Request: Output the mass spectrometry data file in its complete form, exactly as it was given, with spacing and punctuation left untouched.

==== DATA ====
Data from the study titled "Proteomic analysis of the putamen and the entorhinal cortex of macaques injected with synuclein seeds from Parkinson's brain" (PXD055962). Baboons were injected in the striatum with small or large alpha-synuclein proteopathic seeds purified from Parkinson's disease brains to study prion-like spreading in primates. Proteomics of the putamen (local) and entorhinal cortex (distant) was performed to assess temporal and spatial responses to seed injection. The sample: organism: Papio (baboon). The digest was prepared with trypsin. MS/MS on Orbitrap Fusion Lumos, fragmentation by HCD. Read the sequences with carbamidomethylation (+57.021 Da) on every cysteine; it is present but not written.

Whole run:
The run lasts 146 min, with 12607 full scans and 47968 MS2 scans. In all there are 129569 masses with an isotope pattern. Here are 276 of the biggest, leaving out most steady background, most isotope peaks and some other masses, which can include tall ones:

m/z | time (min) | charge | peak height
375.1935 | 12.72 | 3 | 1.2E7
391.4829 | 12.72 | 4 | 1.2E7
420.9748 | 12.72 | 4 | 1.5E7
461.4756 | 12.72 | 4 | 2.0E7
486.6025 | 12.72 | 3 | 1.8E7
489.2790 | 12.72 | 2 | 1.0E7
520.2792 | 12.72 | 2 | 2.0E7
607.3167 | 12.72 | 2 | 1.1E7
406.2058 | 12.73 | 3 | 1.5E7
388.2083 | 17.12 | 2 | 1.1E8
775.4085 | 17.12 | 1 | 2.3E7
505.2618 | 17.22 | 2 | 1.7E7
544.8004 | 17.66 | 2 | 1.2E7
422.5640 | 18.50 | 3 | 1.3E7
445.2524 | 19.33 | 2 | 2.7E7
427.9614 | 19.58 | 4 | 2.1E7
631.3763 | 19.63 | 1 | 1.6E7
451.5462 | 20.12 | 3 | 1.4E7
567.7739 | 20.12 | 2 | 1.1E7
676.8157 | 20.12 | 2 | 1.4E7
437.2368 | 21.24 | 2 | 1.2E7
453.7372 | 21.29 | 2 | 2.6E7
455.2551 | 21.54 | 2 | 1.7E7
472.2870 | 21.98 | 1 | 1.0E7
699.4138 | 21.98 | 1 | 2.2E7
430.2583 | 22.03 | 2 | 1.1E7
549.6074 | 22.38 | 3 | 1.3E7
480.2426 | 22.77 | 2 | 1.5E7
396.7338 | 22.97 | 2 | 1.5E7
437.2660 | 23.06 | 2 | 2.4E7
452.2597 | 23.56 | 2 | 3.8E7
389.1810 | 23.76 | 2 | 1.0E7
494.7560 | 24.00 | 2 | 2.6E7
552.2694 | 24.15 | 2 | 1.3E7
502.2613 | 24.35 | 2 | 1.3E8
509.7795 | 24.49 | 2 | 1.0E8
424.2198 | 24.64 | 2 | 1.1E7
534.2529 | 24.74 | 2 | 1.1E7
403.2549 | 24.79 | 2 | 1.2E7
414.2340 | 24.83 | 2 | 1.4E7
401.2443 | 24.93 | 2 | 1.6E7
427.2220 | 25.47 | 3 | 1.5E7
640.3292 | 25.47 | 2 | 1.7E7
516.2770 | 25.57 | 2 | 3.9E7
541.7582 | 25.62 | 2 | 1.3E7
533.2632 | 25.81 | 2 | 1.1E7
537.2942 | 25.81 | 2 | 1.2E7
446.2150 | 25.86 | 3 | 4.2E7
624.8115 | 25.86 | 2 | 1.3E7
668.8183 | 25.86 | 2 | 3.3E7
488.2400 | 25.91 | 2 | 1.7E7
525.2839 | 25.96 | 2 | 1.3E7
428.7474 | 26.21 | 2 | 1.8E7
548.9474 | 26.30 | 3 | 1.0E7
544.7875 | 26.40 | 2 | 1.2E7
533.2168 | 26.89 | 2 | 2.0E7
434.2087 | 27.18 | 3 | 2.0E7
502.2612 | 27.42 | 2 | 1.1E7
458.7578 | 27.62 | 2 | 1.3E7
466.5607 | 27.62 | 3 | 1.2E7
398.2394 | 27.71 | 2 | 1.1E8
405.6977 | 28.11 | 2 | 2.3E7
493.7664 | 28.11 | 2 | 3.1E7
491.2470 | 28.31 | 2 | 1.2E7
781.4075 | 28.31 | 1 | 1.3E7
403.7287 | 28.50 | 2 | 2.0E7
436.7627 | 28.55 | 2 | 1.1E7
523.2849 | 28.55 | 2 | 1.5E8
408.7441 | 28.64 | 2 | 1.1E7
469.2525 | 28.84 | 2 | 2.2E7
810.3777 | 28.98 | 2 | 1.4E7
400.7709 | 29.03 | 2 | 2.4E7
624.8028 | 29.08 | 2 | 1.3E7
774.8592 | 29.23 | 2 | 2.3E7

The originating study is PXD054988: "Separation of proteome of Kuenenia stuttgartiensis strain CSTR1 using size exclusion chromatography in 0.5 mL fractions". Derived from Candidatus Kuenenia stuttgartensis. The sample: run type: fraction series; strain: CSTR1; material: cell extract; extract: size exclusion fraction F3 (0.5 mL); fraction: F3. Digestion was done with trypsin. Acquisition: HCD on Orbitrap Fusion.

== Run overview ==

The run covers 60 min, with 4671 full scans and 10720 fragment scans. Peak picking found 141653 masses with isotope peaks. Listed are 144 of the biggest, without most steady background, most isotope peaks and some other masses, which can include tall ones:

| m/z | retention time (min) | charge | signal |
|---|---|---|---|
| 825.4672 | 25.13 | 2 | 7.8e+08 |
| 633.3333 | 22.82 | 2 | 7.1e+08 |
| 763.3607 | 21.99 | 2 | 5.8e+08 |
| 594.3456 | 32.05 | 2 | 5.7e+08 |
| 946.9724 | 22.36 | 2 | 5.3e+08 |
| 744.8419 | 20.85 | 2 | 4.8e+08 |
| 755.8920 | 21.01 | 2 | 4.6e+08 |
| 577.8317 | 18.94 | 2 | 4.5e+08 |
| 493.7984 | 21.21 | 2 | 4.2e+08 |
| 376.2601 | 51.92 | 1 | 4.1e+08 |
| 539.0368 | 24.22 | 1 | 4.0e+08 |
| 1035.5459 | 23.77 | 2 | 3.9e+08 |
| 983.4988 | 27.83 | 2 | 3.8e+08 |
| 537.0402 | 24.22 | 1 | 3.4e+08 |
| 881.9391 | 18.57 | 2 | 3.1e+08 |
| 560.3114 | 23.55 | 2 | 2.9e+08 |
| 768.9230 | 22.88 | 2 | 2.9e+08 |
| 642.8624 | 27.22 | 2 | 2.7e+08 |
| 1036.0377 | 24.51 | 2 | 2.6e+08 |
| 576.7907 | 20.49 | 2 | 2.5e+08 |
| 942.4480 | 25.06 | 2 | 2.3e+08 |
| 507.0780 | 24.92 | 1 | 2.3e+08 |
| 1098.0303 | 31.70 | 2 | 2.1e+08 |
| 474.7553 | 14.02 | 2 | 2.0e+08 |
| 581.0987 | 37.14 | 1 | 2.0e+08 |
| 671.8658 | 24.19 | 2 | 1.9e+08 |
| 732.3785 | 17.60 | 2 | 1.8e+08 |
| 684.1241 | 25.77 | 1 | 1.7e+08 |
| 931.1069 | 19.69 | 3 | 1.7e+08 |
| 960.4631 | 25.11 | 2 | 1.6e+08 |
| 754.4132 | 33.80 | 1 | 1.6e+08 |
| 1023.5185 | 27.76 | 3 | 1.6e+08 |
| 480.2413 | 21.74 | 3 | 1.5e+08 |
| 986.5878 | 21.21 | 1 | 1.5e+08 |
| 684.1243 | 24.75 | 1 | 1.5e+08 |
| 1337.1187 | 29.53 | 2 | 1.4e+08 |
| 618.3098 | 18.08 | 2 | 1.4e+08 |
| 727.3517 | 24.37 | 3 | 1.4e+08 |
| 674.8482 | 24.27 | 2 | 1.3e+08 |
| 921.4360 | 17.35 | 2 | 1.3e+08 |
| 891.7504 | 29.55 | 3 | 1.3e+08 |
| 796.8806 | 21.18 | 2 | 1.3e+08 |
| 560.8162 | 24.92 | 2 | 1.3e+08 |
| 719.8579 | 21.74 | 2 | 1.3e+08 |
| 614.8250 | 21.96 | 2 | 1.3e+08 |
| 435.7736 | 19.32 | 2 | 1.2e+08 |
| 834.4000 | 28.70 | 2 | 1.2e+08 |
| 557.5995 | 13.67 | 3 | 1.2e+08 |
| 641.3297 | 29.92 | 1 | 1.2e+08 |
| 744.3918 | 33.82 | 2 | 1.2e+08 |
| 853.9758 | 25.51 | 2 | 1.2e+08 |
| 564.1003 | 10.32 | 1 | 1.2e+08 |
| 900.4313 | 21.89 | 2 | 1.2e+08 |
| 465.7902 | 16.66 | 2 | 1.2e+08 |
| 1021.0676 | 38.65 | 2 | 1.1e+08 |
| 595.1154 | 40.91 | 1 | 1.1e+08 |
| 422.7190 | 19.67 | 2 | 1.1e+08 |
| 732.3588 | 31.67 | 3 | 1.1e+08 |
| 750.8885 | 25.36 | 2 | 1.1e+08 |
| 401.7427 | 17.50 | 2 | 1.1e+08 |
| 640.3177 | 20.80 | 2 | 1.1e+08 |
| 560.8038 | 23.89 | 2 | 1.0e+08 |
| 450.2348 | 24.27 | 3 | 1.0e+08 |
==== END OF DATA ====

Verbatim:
Data from the study titled "Proteomic analysis of the putamen and the entorhinal cortex of macaques injected with synuclein seeds from Parkinson's brain" (PXD055962). Baboons were injected in the striatum with small or large alpha-synuclein proteopathic seeds purified from Parkinson's disease brains to study prion-like spreading in primates. Proteomics of the putamen (local) and entorhinal cortex (distant) was performed to assess temporal and spatial responses to seed injection. The sample: organism: Papio (baboon). The digest was prepared with trypsin. MS/MS on Orbitrap Fusion Lumos, fragmentation by HCD. Read the sequences with carbamidomethylation (+57.021 Da) on every cysteine; it is present but not written.

Whole run:
The run lasts 146 min, with 12607 full scans and 47968 MS2 scans. In all there are 129569 masses with an isotope pattern. Here are 276 of the biggest, leaving out most steady background, most isotope peaks and some other masses, which can include tall ones:

m/z | time (min) | charge | peak height
375.1935 | 12.72 | 3 | 1.2E7
391.4829 | 12.72 | 4 | 1.2E7
420.9748 | 12.72 | 4 | 1.5E7
461.4756 | 12.72 | 4 | 2.0E7
486.6025 | 12.72 | 3 | 1.8E7
489.2790 | 12.72 | 2 | 1.0E7
520.2792 | 12.72 | 2 | 2.0E7
607.3167 | 12.72 | 2 | 1.1E7
406.2058 | 12.73 | 3 | 1.5E7
388.2083 | 17.12 | 2 | 1.1E8
775.4085 | 17.12 | 1 | 2.3E7
505.2618 | 17.22 | 2 | 1.7E7
544.8004 | 17.66 | 2 | 1.2E7
422.5640 | 18.50 | 3 | 1.3E7
445.2524 | 19.33 | 2 | 2.7E7
427.9614 | 19.58 | 4 | 2.1E7
631.3763 | 19.63 | 1 | 1.6E7
451.5462 | 20.12 | 3 | 1.4E7
567.7739 | 20.12 | 2 | 1.1E7
676.8157 | 20.12 | 2 | 1.4E7
437.2368 | 21.24 | 2 | 1.2E7
453.7372 | 21.29 | 2 | 2.6E7
455.2551 | 21.54 | 2 | 1.7E7
472.2870 | 21.98 | 1 | 1.0E7
699.4138 | 21.98 | 1 | 2.2E7
430.2583 | 22.03 | 2 | 1.1E7
549.6074 | 22.38 | 3 | 1.3E7
480.2426 | 22.77 | 2 | 1.5E7
396.7338 | 22.97 | 2 | 1.5E7
437.2660 | 23.06 | 2 | 2.4E7
452.2597 | 23.56 | 2 | 3.8E7
389.1810 | 23.76 | 2 | 1.0E7
494.7560 | 24.00 | 2 | 2.6E7
552.2694 | 24.15 | 2 | 1.3E7
502.2613 | 24.35 | 2 | 1.3E8
509.7795 | 24.49 | 2 | 1.0E8
424.2198 | 24.64 | 2 | 1.1E7
534.2529 | 24.74 | 2 | 1.1E7
403.2549 | 24.79 | 2 | 1.2E7
414.2340 | 24.83 | 2 | 1.4E7
401.2443 | 24.93 | 2 | 1.6E7
427.2220 | 25.47 | 3 | 1.5E7
640.3292 | 25.47 | 2 | 1.7E7
516.2770 | 25.57 | 2 | 3.9E7
541.7582 | 25.62 | 2 | 1.3E7
533.2632 | 25.81 | 2 | 1.1E7
537.2942 | 25.81 | 2 | 1.2E7
446.2150 | 25.86 | 3 | 4.2E7
624.8115 | 25.86 | 2 | 1.3E7
668.8183 | 25.86 | 2 | 3.3E7
488.2400 | 25.91 | 2 | 1.7E7
525.2839 | 25.96 | 2 | 1.3E7
428.7474 | 26.21 | 2 | 1.8E7
548.9474 | 26.30 | 3 | 1.0E7
544.7875 | 26.40 | 2 | 1.2E7
533.2168 | 26.89 | 2 | 2.0E7
434.2087 | 27.18 | 3 | 2.0E7
502.2612 | 27.42 | 2 | 1.1E7
458.7578 | 27.62 | 2 | 1.3E7
466.5607 | 27.62 | 3 | 1.2E7
398.2394 | 27.71 | 2 | 1.1E8
405.6977 | 28.11 | 2 | 2.3E7
493.7664 | 28.11 | 2 | 3.1E7
491.2470 | 28.31 | 2 | 1.2E7
781.4075 | 28.31 | 1 | 1.3E7
403.7287 | 28.50 | 2 | 2.0E7
436.7627 | 28.55 | 2 | 1.1E7
523.2849 | 28.55 | 2 | 1.5E8
408.7441 | 28.64 | 2 | 1.1E7
469.2525 | 28.84 | 2 | 2.2E7
810.3777 | 28.98 | 2 | 1.4E7
400.7709 | 29.03 | 2 | 2.4E7
624.8028 | 29.08 | 2 | 1.3E7
774.8592 | 29.23 | 2 | 2.3E7

The originating study is PXD054988: "Separation of proteome of Kuenenia stuttgartiensis strain CSTR1 using size exclusion chromatography in 0.5 mL fractions". Derived from Candidatus Kuenenia stuttgartensis. The sample: run type: fraction series; strain: CSTR1; material: cell extract; extract: size exclusion fraction F3 (0.5 mL); fraction: F3. Digestion was done with trypsin. Acquisition: HCD on Orbitrap Fusion.

== Run overview ==

The run covers 60 min, with 4671 full scans and 10720 fragment scans. Peak picking found 141653 masses with isotope peaks. Listed are 144 of the biggest, without most steady background, most isotope peaks and some other masses, which can include tall ones:

| m/z | retention time (min) | charge | signal |
|---|---|---|---|
| 825.4672 | 25.13 | 2 | 7.8e+08 |
| 633.3333 | 22.82 | 2 | 7.1e+08 |
| 763.3607 | 21.99 | 2 | 5.8e+08 |
| 594.3456 | 32.05 | 2 | 5.7e+08 |
| 946.9724 | 22.36 | 2 | 5.3e+08 |
| 744.8419 | 20.85 | 2 | 4.8e+08 |
| 755.8920 | 21.01 | 2 | 4.6e+08 |
| 577.8317 | 18.94 | 2 | 4.5e+08 |
| 493.7984 | 21.21 | 2 | 4.2e+08 |
| 376.2601 | 51.92 | 1 | 4.1e+08 |
| 539.0368 | 24.22 | 1 | 4.0e+08 |
| 1035.5459 | 23.77 | 2 | 3.9e+08 |
| 983.4988 | 27.83 | 2 | 3.8e+08 |
| 537.0402 | 24.22 | 1 | 3.4e+08 |
| 881.9391 | 18.57 | 2 | 3.1e+08 |
| 560.3114 | 23.55 | 2 | 2.9e+08 |
| 768.9230 | 22.88 | 2 | 2.9e+08 |
| 642.8624 | 27.22 | 2 | 2.7e+08 |
| 1036.0377 | 24.51 | 2 | 2.6e+08 |
| 576.7907 | 20.49 | 2 | 2.5e+08 |
| 942.4480 | 25.06 | 2 | 2.3e+08 |
| 507.0780 | 24.92 | 1 | 2.3e+08 |
| 1098.0303 | 31.70 | 2 | 2.1e+08 |
| 474.7553 | 14.02 | 2 | 2.0e+08 |
| 581.0987 | 37.14 | 1 | 2.0e+08 |
| 671.8658 | 24.19 | 2 | 1.9e+08 |
| 732.3785 | 17.60 | 2 | 1.8e+08 |
| 684.1241 | 25.77 | 1 | 1.7e+08 |
| 931.1069 | 19.69 | 3 | 1.7e+08 |
| 960.4631 | 25.11 | 2 | 1.6e+08 |
| 754.4132 | 33.80 | 1 | 1.6e+08 |
| 1023.5185 | 27.76 | 3 | 1.6e+08 |
| 480.2413 | 21.74 | 3 | 1.5e+08 |
| 986.5878 | 21.21 | 1 | 1.5e+08 |
| 684.1243 | 24.75 | 1 | 1.5e+08 |
| 1337.1187 | 29.53 | 2 | 1.4e+08 |
| 618.3098 | 18.08 | 2 | 1.4e+08 |
| 727.3517 | 24.37 | 3 | 1.4e+08 |
| 674.8482 | 24.27 | 2 | 1.3e+08 |
| 921.4360 | 17.35 | 2 | 1.3e+08 |
| 891.7504 | 29.55 | 3 | 1.3e+08 |
| 796.8806 | 21.18 | 2 | 1.3e+08 |
| 560.8162 | 24.92 | 2 | 1.3e+08 |
| 719.8579 | 21.74 | 2 | 1.3e+08 |
| 614.8250 | 21.96 | 2 | 1.3e+08 |
| 435.7736 | 19.32 | 2 | 1.2e+08 |
| 834.4000 | 28.70 | 2 | 1.2e+08 |
| 557.5995 | 13.67 | 3 | 1.2e+08 |
| 641.3297 | 29.92 | 1 | 1.2e+08 |
| 744.3918 | 33.82 | 2 | 1.2e+08 |
| 853.9758 | 25.51 | 2 | 1.2e+08 |
| 564.1003 | 10.32 | 1 | 1.2e+08 |
| 900.4313 | 21.89 | 2 | 1.2e+08 |
| 465.7902 | 16.66 | 2 | 1.2e+08 |
| 1021.0676 | 38.65 | 2 | 1.1e+08 |
| 595.1154 | 40.91 | 1 | 1.1e+08 |
| 422.7190 | 19.67 | 2 | 1.1e+08 |
| 732.3588 | 31.67 | 3 | 1.1e+08 |
| 750.8885 | 25.36 | 2 | 1.1e+08 |
| 401.7427 | 17.50 | 2 | 1.1e+08 |
| 640.3177 | 20.80 | 2 | 1.1e+08 |
| 560.8038 | 23.89 | 2 | 1.0e+08 |
| 450.2348 | 24.27 | 3 | 1.0e+08 |